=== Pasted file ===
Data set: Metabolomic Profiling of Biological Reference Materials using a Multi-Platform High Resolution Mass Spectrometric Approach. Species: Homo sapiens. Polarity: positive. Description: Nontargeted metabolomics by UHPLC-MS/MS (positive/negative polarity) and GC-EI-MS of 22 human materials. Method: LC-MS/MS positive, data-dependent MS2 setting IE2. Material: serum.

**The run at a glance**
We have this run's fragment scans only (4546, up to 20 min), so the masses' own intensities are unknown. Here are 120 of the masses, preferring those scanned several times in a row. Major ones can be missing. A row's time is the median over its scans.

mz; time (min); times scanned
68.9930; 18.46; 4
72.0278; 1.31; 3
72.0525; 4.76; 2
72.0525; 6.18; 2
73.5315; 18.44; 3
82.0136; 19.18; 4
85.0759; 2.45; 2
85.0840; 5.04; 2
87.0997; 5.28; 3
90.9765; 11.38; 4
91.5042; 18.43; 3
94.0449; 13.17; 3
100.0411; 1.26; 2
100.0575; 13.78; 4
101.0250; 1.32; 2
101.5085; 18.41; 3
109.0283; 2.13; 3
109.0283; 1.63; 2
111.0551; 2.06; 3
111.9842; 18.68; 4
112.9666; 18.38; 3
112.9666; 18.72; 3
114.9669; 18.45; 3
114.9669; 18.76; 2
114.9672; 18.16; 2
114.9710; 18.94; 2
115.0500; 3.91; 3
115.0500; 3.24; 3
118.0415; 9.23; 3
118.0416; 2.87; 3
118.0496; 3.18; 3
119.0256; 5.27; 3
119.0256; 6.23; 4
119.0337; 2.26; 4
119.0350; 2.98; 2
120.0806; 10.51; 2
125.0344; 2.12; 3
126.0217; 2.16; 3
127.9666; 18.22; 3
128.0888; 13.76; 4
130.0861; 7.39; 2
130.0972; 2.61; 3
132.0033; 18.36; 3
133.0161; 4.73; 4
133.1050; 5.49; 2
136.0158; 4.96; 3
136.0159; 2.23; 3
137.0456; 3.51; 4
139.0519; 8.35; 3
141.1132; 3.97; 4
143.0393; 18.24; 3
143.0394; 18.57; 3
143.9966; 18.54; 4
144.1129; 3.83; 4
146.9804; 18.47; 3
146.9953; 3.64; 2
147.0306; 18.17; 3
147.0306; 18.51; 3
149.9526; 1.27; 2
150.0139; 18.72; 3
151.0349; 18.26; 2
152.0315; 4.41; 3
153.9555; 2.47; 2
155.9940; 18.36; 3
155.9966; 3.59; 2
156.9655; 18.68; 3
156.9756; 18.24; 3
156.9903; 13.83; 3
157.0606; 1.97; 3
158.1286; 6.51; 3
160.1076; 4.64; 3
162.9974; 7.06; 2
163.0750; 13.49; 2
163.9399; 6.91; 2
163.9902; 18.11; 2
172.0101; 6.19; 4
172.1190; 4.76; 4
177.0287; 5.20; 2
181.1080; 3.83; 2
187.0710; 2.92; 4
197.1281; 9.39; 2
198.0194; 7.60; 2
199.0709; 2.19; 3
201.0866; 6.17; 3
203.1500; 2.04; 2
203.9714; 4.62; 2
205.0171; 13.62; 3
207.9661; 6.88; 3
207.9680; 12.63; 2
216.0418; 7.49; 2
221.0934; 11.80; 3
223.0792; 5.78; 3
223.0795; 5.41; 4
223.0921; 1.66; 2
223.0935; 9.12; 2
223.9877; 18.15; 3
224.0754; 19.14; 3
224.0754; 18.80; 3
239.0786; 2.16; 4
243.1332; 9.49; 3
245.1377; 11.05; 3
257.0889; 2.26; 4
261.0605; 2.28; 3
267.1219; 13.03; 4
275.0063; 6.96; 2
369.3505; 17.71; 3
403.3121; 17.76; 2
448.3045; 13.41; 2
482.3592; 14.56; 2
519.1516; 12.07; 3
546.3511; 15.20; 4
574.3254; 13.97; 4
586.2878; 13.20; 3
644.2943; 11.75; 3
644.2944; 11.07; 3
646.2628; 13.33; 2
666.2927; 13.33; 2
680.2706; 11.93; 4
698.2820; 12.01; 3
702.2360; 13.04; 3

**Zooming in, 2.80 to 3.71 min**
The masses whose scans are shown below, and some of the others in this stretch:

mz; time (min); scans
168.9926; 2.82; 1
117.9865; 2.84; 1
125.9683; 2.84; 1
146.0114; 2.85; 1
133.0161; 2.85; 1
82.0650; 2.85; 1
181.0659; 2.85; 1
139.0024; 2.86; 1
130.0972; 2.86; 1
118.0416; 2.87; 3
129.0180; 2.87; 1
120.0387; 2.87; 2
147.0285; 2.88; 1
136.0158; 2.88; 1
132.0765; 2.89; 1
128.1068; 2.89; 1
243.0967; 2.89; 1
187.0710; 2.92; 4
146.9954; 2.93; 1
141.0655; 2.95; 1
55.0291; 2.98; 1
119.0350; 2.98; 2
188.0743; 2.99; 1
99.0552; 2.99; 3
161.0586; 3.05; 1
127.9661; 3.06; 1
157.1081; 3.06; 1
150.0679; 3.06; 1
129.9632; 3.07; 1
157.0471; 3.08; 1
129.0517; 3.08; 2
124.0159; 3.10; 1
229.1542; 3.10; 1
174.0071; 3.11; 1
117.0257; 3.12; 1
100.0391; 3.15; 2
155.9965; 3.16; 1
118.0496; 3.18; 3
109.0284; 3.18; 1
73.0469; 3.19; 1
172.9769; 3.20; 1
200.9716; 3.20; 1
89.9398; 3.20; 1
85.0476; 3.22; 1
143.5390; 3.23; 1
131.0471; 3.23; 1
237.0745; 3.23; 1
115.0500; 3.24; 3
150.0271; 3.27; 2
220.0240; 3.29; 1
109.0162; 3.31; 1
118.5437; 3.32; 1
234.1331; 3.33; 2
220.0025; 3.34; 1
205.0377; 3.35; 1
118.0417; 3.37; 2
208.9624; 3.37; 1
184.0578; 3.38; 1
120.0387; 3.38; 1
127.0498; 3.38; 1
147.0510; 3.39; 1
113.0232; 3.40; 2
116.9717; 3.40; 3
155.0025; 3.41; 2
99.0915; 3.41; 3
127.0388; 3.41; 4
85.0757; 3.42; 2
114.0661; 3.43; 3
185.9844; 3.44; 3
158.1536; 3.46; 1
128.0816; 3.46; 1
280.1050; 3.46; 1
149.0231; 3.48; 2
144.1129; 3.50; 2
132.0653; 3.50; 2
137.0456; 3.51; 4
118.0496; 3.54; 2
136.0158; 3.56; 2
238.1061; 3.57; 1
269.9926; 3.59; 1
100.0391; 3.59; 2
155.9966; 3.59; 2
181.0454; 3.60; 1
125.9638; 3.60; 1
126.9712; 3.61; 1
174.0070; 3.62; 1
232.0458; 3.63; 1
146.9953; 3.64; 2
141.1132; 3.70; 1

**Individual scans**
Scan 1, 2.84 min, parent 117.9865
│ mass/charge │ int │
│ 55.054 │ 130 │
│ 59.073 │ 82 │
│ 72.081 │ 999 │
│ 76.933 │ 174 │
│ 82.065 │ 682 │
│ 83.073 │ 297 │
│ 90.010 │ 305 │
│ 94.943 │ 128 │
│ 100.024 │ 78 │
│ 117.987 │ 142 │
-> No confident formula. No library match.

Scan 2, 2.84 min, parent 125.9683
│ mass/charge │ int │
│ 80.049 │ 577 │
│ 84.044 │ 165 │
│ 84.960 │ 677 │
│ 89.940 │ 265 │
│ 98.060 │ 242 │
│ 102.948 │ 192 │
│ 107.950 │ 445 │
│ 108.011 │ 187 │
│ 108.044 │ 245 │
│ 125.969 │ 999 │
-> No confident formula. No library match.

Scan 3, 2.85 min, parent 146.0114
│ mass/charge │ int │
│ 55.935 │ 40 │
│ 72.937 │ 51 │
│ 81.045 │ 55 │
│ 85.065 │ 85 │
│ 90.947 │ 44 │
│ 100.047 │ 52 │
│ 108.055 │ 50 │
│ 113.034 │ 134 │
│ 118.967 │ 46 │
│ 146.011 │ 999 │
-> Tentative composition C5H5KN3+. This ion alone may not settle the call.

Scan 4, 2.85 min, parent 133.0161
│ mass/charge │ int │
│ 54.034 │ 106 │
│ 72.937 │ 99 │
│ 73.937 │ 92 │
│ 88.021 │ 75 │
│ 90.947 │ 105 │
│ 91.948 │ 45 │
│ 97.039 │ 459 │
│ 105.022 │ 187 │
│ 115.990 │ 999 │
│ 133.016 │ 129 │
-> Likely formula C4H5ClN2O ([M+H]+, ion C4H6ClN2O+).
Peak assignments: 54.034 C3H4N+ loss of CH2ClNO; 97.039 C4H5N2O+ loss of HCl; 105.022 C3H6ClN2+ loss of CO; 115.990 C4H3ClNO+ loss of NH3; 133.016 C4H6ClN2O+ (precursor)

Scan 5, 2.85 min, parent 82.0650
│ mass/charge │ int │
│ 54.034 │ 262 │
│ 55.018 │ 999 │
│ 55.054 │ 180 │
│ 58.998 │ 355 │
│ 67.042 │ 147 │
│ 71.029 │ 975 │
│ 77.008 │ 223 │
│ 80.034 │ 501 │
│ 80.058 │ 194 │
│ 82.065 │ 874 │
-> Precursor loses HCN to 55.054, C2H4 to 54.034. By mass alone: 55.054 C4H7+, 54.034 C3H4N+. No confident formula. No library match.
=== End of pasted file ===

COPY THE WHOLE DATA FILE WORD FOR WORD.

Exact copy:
Data set: Metabolomic Profiling of Biological Reference Materials using a Multi-Platform High Resolution Mass Spectrometric Approach. Species: Homo sapiens. Polarity: positive. Description: Nontargeted metabolomics by UHPLC-MS/MS (positive/negative polarity) and GC-EI-MS of 22 human materials. Method: LC-MS/MS positive, data-dependent MS2 setting IE2. Material: serum.

**The run at a glance**
We have this run's fragment scans only (4546, up to 20 min), so the masses' own intensities are unknown. Here are 120 of the masses, preferring those scanned several times in a row. Major ones can be missing. A row's time is the median over its scans.

mz; time (min); times scanned
68.9930; 18.46; 4
72.0278; 1.31; 3
72.0525; 4.76; 2
72.0525; 6.18; 2
73.5315; 18.44; 3
82.0136; 19.18; 4
85.0759; 2.45; 2
85.0840; 5.04; 2
87.0997; 5.28; 3
90.9765; 11.38; 4
91.5042; 18.43; 3
94.0449; 13.17; 3
100.0411; 1.26; 2
100.0575; 13.78; 4
101.0250; 1.32; 2
101.5085; 18.41; 3
109.0283; 2.13; 3
109.0283; 1.63; 2
111.0551; 2.06; 3
111.9842; 18.68; 4
112.9666; 18.38; 3
112.9666; 18.72; 3
114.9669; 18.45; 3
114.9669; 18.76; 2
114.9672; 18.16; 2
114.9710; 18.94; 2
115.0500; 3.91; 3
115.0500; 3.24; 3
118.0415; 9.23; 3
118.0416; 2.87; 3
118.0496; 3.18; 3
119.0256; 5.27; 3
119.0256; 6.23; 4
119.0337; 2.26; 4
119.0350; 2.98; 2
120.0806; 10.51; 2
125.0344; 2.12; 3
126.0217; 2.16; 3
127.9666; 18.22; 3
128.0888; 13.76; 4
130.0861; 7.39; 2
130.0972; 2.61; 3
132.0033; 18.36; 3
133.0161; 4.73; 4
133.1050; 5.49; 2
136.0158; 4.96; 3
136.0159; 2.23; 3
137.0456; 3.51; 4
139.0519; 8.35; 3
141.1132; 3.97; 4
143.0393; 18.24; 3
143.0394; 18.57; 3
143.9966; 18.54; 4
144.1129; 3.83; 4
146.9804; 18.47; 3
146.9953; 3.64; 2
147.0306; 18.17; 3
147.0306; 18.51; 3
149.9526; 1.27; 2
150.0139; 18.72; 3
151.0349; 18.26; 2
152.0315; 4.41; 3
153.9555; 2.47; 2
155.9940; 18.36; 3
155.9966; 3.59; 2
156.9655; 18.68; 3
156.9756; 18.24; 3
156.9903; 13.83; 3
157.0606; 1.97; 3
158.1286; 6.51; 3
160.1076; 4.64; 3
162.9974; 7.06; 2
163.0750; 13.49; 2
163.9399; 6.91; 2
163.9902; 18.11; 2
172.0101; 6.19; 4
172.1190; 4.76; 4
177.0287; 5.20; 2
181.1080; 3.83; 2
187.0710; 2.92; 4
197.1281; 9.39; 2
198.0194; 7.60; 2
199.0709; 2.19; 3
201.0866; 6.17; 3
203.1500; 2.04; 2
203.9714; 4.62; 2
205.0171; 13.62; 3
207.9661; 6.88; 3
207.9680; 12.63; 2
216.0418; 7.49; 2
221.0934; 11.80; 3
223.0792; 5.78; 3
223.0795; 5.41; 4
223.0921; 1.66; 2
223.0935; 9.12; 2
223.9877; 18.15; 3
224.0754; 19.14; 3
224.0754; 18.80; 3
239.0786; 2.16; 4
243.1332; 9.49; 3
245.1377; 11.05; 3
257.0889; 2.26; 4
261.0605; 2.28; 3
267.1219; 13.03; 4
275.0063; 6.96; 2
369.3505; 17.71; 3
403.3121; 17.76; 2
448.3045; 13.41; 2
482.3592; 14.56; 2
519.1516; 12.07; 3
546.3511; 15.20; 4
574.3254; 13.97; 4
586.2878; 13.20; 3
644.2943; 11.75; 3
644.2944; 11.07; 3
646.2628; 13.33; 2
666.2927; 13.33; 2
680.2706; 11.93; 4
698.2820; 12.01; 3
702.2360; 13.04; 3

**Zooming in, 2.80 to 3.71 min**
The masses whose scans are shown below, and some of the others in this stretch:

mz; time (min); scans
168.9926; 2.82; 1
117.9865; 2.84; 1
125.9683; 2.84; 1
146.0114; 2.85; 1
133.0161; 2.85; 1
82.0650; 2.85; 1
181.0659; 2.85; 1
139.0024; 2.86; 1
130.0972; 2.86; 1
118.0416; 2.87; 3
129.0180; 2.87; 1
120.0387; 2.87; 2
147.0285; 2.88; 1
136.0158; 2.88; 1
132.0765; 2.89; 1
128.1068; 2.89; 1
243.0967; 2.89; 1
187.0710; 2.92; 4
146.9954; 2.93; 1
141.0655; 2.95; 1
55.0291; 2.98; 1
119.0350; 2.98; 2
188.0743; 2.99; 1
99.0552; 2.99; 3
161.0586; 3.05; 1
127.9661; 3.06; 1
157.1081; 3.06; 1
150.0679; 3.06; 1
129.9632; 3.07; 1
157.0471; 3.08; 1
129.0517; 3.08; 2
124.0159; 3.10; 1
229.1542; 3.10; 1
174.0071; 3.11; 1
117.0257; 3.12; 1
100.0391; 3.15; 2
155.9965; 3.16; 1
118.0496; 3.18; 3
109.0284; 3.18; 1
73.0469; 3.19; 1
172.9769; 3.20; 1
200.9716; 3.20; 1
89.9398; 3.20; 1
85.0476; 3.22; 1
143.5390; 3.23; 1
131.0471; 3.23; 1
237.0745; 3.23; 1
115.0500; 3.24; 3
150.0271; 3.27; 2
220.0240; 3.29; 1
109.0162; 3.31; 1
118.5437; 3.32; 1
234.1331; 3.33; 2
220.0025; 3.34; 1
205.0377; 3.35; 1
118.0417; 3.37; 2
208.9624; 3.37; 1
184.0578; 3.38; 1
120.0387; 3.38; 1
127.0498; 3.38; 1
147.0510; 3.39; 1
113.0232; 3.40; 2
116.9717; 3.40; 3
155.0025; 3.41; 2
99.0915; 3.41; 3
127.0388; 3.41; 4
85.0757; 3.42; 2
114.0661; 3.43; 3
185.9844; 3.44; 3
158.1536; 3.46; 1
128.0816; 3.46; 1
280.1050; 3.46; 1
149.0231; 3.48; 2
144.1129; 3.50; 2
132.0653; 3.50; 2
137.0456; 3.51; 4
118.0496; 3.54; 2
136.0158; 3.56; 2
238.1061; 3.57; 1
269.9926; 3.59; 1
100.0391; 3.59; 2
155.9966; 3.59; 2
181.0454; 3.60; 1
125.9638; 3.60; 1
126.9712; 3.61; 1
174.0070; 3.62; 1
232.0458; 3.63; 1
146.9953; 3.64; 2
141.1132; 3.70; 1

**Individual scans**
Scan 1, 2.84 min, parent 117.9865
│ mass/charge │ int │
│ 55.054 │ 130 │
│ 59.073 │ 82 │
│ 72.081 │ 999 │
│ 76.933 │ 174 │
│ 82.065 │ 682 │
│ 83.073 │ 297 │
│ 90.010 │ 305 │
│ 94.943 │ 128 │
│ 100.024 │ 78 │
│ 117.987 │ 142 │
-> No confident formula. No library match.

Scan 2, 2.84 min, parent 125.9683
│ mass/charge │ int │
│ 80.049 │ 577 │
│ 84.044 │ 165 │
│ 84.960 │ 677 │
│ 89.940 │ 265 │
│ 98.060 │ 242 │
│ 102.948 │ 192 │
│ 107.950 │ 445 │
│ 108.011 │ 187 │
│ 108.044 │ 245 │
│ 125.969 │ 999 │
-> No confident formula. No library match.

Scan 3, 2.85 min, parent 146.0114
│ mass/charge │ int │
│ 55.935 │ 40 │
│ 72.937 │ 51 │
│ 81.045 │ 55 │
│ 85.065 │ 85 │
│ 90.947 │ 44 │
│ 100.047 │ 52 │
│ 108.055 │ 50 │
│ 113.034 │ 134 │
│ 118.967 │ 46 │
│ 146.011 │ 999 │
-> Tentative composition C5H5KN3+. This ion alone may not settle the call.

Scan 4, 2.85 min, parent 133.0161
│ mass/charge │ int │
│ 54.034 │ 106 │
│ 72.937 │ 99 │
│ 73.937 │ 92 │
│ 88.021 │ 75 │
│ 90.947 │ 105 │
│ 91.948 │ 45 │
│ 97.039 │ 459 │
│ 105.022 │ 187 │
│ 115.990 │ 999 │
│ 133.016 │ 129 │
-> Likely formula C4H5ClN2O ([M+H]+, ion C4H6ClN2O+).
Peak assignments: 54.034 C3H4N+ loss of CH2ClNO; 97.039 C4H5N2O+ loss of HCl; 105.022 C3H6ClN2+ loss of CO; 115.990 C4H3ClNO+ loss of NH3; 133.016 C4H6ClN2O+ (precursor)

Scan 5, 2.85 min, parent 82.0650
│ mass/charge │ int │
│ 54.034 │ 262 │
│ 55.018 │ 999 │
│ 55.054 │ 180 │
│ 58.998 │ 355 │
│ 67.042 │ 147 │
│ 71.029 │ 975 │
│ 77.008 │ 223 │
│ 80.034 │ 501 │
│ 80.058 │ 194 │
│ 82.065 │ 874 │
-> Precursor loses HCN to 55.054, C2H4 to 54.034. By mass alone: 55.054 C4H7+, 54.034 C3H4N+. No confident formula. No library match.